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06 03 14 - Armenian violinist, 21, dazzles crowd in S.F.
Posted on Tue, Mar. 14, 2006- Mercury News
From Annette Melikian U.S.A
Armenian violinist, 21, dazzles crowd in S.F.
By Richard Scheinin

A kid named Khachatryan played music by Khachaturian in San Francisco on Sunday. Sergey Khachatryan, a 21-year-old violinist from Armenia, was making his local debut; he played like a poet, with a subtle and commanding mix of confidence, sensitivity and craft.
This charismatic newcomer was performing with the venerable London Philharmonic Orchestra, which made the event extra-special. The entire program at Davies Symphony Hall was defined by the unexpected. Scheduled conductor Kurt Masur, who suffered heart palpitations in Dublin, Ireland, a few days earlier, sent along a protege as his substitute: Brazilian conductor Roberto Minczuk stepped up and did a superb job with Khachaturian's Violin Concerto and Mahler's Symphony No. 1.
So the night, part of the San Francisco Symphony's Great Performers Series, offered its audience a double discovery: new soloist, new conductor. But the kid, Khachatryan -- he was the show.
The concerto by Khachaturian, a father of Armenian ``nationalist'' music in the last century, is spiced with folkloric rhythms, themes and inflections. It also is sensuous, a little bit schmaltzy, and sheerly, at times eerily, beautiful. From the opening bars, the orchestra sounded exceptionally luminous -- those strings!
And then came the soloist: crisp attack, warm singing tone, spot-on intonation. He is slender, with a thatch of curly black hair, and he isn't a showman; he is about clarity and control and expression.
His cadenza in the first movement was cleanly delivered -- all those keening, up-sliding double-stops -- and emotionally full-blooded, without knocking you on the head. As it ended, with the orchestra sliding back in behind Khachatryan, a comfortable ``duet'' was going on between the soloist and his famous accompanists from London.
The orchestra sounded great (not a big surprise): sparkling clarinet and winds; bounding cellos; and clarity all around, down to each ping of the harp. Minczuk, whose gestures are flowing and emphatic, seemed to have established a balance that allowed his players to speak as individuals and as a collective.
There were ghostly tremulous effects in the low strings as the slow, lyrical second movement began. Here, Khachatryan showed a sort of late-night, bluesy restraint, clarifying the schmaltz. And as the third movement began, with a blast of brass, and then more bounding strings -- they sounded like a giant mandolin -- again he held himself in check, building tension.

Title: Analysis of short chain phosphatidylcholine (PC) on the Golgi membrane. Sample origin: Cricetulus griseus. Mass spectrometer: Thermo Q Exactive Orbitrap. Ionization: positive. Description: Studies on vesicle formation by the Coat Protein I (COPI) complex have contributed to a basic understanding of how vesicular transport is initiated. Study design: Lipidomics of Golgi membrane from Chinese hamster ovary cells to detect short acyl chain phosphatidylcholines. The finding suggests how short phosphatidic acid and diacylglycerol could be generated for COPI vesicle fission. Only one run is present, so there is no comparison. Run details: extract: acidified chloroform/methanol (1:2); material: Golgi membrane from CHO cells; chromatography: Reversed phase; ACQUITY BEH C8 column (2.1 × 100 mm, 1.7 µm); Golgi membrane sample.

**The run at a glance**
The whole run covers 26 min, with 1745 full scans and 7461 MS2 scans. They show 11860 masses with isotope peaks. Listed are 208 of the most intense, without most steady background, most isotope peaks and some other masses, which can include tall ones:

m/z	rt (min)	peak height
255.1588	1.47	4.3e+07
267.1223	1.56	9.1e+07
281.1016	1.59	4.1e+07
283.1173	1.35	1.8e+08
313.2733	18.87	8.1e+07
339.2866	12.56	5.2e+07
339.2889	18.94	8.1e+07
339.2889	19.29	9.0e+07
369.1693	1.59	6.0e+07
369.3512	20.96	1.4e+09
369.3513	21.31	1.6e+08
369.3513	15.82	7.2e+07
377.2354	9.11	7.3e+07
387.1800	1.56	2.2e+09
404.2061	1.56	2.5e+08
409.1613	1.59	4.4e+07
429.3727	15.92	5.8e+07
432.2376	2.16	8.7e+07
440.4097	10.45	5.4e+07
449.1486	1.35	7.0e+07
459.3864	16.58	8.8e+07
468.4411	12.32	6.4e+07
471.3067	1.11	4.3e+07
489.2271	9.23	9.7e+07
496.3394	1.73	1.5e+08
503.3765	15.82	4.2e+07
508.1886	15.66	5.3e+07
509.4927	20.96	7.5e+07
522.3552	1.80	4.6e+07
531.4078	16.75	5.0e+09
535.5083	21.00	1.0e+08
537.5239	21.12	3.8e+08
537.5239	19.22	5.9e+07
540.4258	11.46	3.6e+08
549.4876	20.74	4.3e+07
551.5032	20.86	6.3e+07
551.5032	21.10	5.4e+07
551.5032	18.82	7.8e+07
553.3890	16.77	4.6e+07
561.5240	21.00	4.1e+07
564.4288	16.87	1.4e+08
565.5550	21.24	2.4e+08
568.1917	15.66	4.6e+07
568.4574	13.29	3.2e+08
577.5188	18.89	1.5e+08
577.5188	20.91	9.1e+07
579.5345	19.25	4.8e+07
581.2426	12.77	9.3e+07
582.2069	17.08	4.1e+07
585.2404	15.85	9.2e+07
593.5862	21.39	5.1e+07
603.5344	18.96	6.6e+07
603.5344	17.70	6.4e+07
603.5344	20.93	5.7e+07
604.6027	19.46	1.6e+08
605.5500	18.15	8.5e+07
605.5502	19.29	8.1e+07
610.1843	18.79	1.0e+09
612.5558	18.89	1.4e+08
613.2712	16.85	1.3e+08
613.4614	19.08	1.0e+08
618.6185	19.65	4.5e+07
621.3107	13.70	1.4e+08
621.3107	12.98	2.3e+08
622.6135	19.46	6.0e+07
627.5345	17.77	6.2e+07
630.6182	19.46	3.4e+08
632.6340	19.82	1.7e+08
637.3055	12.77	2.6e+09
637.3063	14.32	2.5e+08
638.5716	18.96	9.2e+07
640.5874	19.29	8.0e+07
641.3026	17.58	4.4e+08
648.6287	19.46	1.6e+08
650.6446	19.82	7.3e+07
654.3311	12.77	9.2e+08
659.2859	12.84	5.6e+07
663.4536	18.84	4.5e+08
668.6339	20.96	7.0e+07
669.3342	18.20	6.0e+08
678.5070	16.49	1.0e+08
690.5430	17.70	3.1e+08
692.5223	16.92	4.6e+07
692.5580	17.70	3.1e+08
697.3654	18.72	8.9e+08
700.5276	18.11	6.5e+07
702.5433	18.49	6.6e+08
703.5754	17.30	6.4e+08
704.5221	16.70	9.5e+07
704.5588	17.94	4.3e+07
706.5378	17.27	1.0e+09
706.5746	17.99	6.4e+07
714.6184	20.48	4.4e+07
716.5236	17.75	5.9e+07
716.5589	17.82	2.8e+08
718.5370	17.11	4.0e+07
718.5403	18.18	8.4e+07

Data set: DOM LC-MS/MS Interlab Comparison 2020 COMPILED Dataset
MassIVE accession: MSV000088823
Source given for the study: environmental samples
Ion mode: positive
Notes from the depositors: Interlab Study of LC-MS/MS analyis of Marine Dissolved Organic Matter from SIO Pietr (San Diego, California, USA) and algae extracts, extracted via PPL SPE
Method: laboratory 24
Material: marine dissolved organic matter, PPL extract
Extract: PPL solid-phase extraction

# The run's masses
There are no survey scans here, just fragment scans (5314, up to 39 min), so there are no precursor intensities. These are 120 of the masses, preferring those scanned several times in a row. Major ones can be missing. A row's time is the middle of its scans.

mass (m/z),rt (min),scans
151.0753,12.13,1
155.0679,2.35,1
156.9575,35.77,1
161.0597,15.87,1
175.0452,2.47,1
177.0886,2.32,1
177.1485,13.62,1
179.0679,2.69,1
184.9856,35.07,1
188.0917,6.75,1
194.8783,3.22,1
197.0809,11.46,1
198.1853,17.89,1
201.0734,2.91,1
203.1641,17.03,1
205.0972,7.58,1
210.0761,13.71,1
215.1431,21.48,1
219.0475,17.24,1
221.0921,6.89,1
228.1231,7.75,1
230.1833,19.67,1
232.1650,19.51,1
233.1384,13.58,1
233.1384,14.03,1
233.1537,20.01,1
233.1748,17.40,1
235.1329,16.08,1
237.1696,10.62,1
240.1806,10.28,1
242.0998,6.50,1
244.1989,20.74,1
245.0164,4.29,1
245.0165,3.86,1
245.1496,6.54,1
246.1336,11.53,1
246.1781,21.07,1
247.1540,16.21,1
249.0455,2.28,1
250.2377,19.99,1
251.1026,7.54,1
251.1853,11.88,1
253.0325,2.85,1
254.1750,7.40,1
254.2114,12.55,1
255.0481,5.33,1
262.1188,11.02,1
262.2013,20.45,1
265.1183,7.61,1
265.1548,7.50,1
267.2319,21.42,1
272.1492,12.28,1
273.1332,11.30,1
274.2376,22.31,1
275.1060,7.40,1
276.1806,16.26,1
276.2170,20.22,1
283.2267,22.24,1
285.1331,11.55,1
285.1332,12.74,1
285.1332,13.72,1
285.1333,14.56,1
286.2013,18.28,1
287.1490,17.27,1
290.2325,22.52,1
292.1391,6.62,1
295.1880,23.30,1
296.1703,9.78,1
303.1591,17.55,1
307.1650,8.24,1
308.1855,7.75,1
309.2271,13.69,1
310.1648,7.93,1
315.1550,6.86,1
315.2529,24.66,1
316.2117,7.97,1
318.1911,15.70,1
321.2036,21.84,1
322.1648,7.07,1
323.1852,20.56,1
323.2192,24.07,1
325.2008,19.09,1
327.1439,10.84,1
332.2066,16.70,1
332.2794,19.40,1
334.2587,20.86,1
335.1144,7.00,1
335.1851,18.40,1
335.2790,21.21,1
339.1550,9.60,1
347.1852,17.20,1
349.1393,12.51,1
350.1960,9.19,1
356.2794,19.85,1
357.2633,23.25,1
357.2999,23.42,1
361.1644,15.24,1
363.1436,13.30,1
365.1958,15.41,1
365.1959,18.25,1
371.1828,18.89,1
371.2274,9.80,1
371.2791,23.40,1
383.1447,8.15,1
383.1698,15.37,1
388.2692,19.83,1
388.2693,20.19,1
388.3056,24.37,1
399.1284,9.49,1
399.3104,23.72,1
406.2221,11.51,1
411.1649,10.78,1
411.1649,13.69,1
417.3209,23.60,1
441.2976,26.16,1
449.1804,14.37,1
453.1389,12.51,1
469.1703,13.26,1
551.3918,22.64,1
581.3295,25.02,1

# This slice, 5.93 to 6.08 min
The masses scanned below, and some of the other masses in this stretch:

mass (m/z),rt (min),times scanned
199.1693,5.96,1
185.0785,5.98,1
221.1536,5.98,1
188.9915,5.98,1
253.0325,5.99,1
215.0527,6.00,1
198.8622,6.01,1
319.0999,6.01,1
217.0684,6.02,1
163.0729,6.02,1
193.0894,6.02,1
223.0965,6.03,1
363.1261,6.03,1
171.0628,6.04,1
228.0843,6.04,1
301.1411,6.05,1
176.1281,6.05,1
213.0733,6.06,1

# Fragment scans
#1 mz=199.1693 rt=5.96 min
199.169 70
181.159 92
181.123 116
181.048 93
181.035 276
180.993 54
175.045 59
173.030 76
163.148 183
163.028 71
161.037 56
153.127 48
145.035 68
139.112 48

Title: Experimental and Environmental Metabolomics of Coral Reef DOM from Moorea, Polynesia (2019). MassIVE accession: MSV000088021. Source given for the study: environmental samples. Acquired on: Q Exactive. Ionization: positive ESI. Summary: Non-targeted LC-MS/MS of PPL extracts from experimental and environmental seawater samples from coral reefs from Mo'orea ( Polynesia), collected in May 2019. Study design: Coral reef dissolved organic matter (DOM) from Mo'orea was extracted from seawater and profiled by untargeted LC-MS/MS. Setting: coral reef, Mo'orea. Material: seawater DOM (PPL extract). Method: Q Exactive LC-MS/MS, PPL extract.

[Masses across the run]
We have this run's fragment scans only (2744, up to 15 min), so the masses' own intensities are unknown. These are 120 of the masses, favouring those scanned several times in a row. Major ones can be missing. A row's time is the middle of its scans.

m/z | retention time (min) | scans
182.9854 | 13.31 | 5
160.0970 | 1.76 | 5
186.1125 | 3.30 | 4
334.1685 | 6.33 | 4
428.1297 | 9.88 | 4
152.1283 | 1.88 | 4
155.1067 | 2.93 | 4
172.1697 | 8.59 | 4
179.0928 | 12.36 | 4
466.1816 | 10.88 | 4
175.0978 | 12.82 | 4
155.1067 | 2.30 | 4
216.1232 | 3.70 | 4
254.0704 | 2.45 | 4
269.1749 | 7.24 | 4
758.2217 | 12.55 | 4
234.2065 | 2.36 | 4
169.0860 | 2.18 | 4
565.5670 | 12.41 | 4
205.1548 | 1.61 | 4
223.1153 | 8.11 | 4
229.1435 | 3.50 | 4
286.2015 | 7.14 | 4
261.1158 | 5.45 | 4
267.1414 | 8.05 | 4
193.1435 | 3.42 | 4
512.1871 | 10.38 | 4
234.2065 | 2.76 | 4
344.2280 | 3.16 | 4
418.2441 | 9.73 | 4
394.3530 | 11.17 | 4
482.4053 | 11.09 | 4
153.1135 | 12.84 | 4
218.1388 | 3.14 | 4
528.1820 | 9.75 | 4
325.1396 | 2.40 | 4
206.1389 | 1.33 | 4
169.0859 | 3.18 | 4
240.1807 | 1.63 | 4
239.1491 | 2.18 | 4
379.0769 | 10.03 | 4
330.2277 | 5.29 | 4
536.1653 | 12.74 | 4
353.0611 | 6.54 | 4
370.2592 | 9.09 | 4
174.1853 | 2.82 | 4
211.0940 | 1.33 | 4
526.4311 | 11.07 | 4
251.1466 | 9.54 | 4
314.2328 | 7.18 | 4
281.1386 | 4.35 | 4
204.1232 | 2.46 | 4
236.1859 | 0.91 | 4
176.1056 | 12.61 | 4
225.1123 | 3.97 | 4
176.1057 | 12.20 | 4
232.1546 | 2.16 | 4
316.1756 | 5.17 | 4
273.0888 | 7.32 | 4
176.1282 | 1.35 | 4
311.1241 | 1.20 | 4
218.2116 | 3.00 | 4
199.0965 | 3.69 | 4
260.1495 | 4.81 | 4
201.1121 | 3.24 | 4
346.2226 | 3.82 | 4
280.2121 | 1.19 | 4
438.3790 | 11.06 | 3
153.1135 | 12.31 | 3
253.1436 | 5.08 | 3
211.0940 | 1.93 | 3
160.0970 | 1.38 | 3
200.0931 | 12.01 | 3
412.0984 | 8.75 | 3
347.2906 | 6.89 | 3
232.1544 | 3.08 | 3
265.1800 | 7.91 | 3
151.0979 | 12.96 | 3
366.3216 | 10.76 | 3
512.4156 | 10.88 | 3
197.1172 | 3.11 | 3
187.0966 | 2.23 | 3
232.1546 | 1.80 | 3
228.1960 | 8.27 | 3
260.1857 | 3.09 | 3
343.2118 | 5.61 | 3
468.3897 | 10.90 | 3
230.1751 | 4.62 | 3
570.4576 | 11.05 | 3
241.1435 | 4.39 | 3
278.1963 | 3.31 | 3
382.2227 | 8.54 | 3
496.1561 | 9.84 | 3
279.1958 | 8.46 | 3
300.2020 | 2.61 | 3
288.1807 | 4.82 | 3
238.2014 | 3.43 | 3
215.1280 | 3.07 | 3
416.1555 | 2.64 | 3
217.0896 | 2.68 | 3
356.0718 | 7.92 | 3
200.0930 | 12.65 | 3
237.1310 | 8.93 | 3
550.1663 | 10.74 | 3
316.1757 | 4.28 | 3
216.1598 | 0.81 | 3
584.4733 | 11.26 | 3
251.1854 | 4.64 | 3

He pulled earthy sustained notes from his low strings, then soared way up high, before flying back downward, decelerating and shifting into a new tempo, dovetailing expertly with the orchestra as he went on to gobble up all the notes of the final racing sequences.
The audience brought him back for several bows and, finally, Khachatryan offered an encore. It was nothing showy or fast; just the opposite, in fact: the Adagio from Bach's Sonata No. 3 in C major for Solo Violin, which unfolded sweetly, with beautiful control of the instrument (Khachatryan plays the ``Huggins'' Stradivarius, built in 1708).
The violinist has been taken under Masur's wing. He also has performed with the Cleveland Orchestra and the Concertgebouw Orchestra in Amsterdam and, based on Sunday's evidence, is a winner. He returns soon, on March 29, for a recital at the Florence Gould Theater of the Legion of Honor in San Francisco (www.
Poor Mahler. He played second fiddle to the young violinist on Sunday. His Symphony No. 1 in D major, known as the ``Titan,'' was given a strong performance, with all its swooping and swooning bows to the natural world, its raspy horns, waltzing interludes and great brass anthems.
It wasn't as refined and lovingly nuanced as the Mahler performances we've been hearing from the San Francisco Symphony and conductor Michael Tilson Thomas the past few years. The peeping pastoral sounds that dot the first movement weren't always exactly in place; there was some ragged brass playing in the third movement, where the orchestra momentarily lost its bearings amid klezmer-ish and other dance rhythms.
But the fourth movement was high impact -- literally. The orchestra summoned entire storm systems of sound: crashing cymbals, tolling timpani, screeching strings and great brass pronouncements, with all eight horn players on their feet as Heaven's Gates, figuratively, opened.
Even so, Khachatryan was the show.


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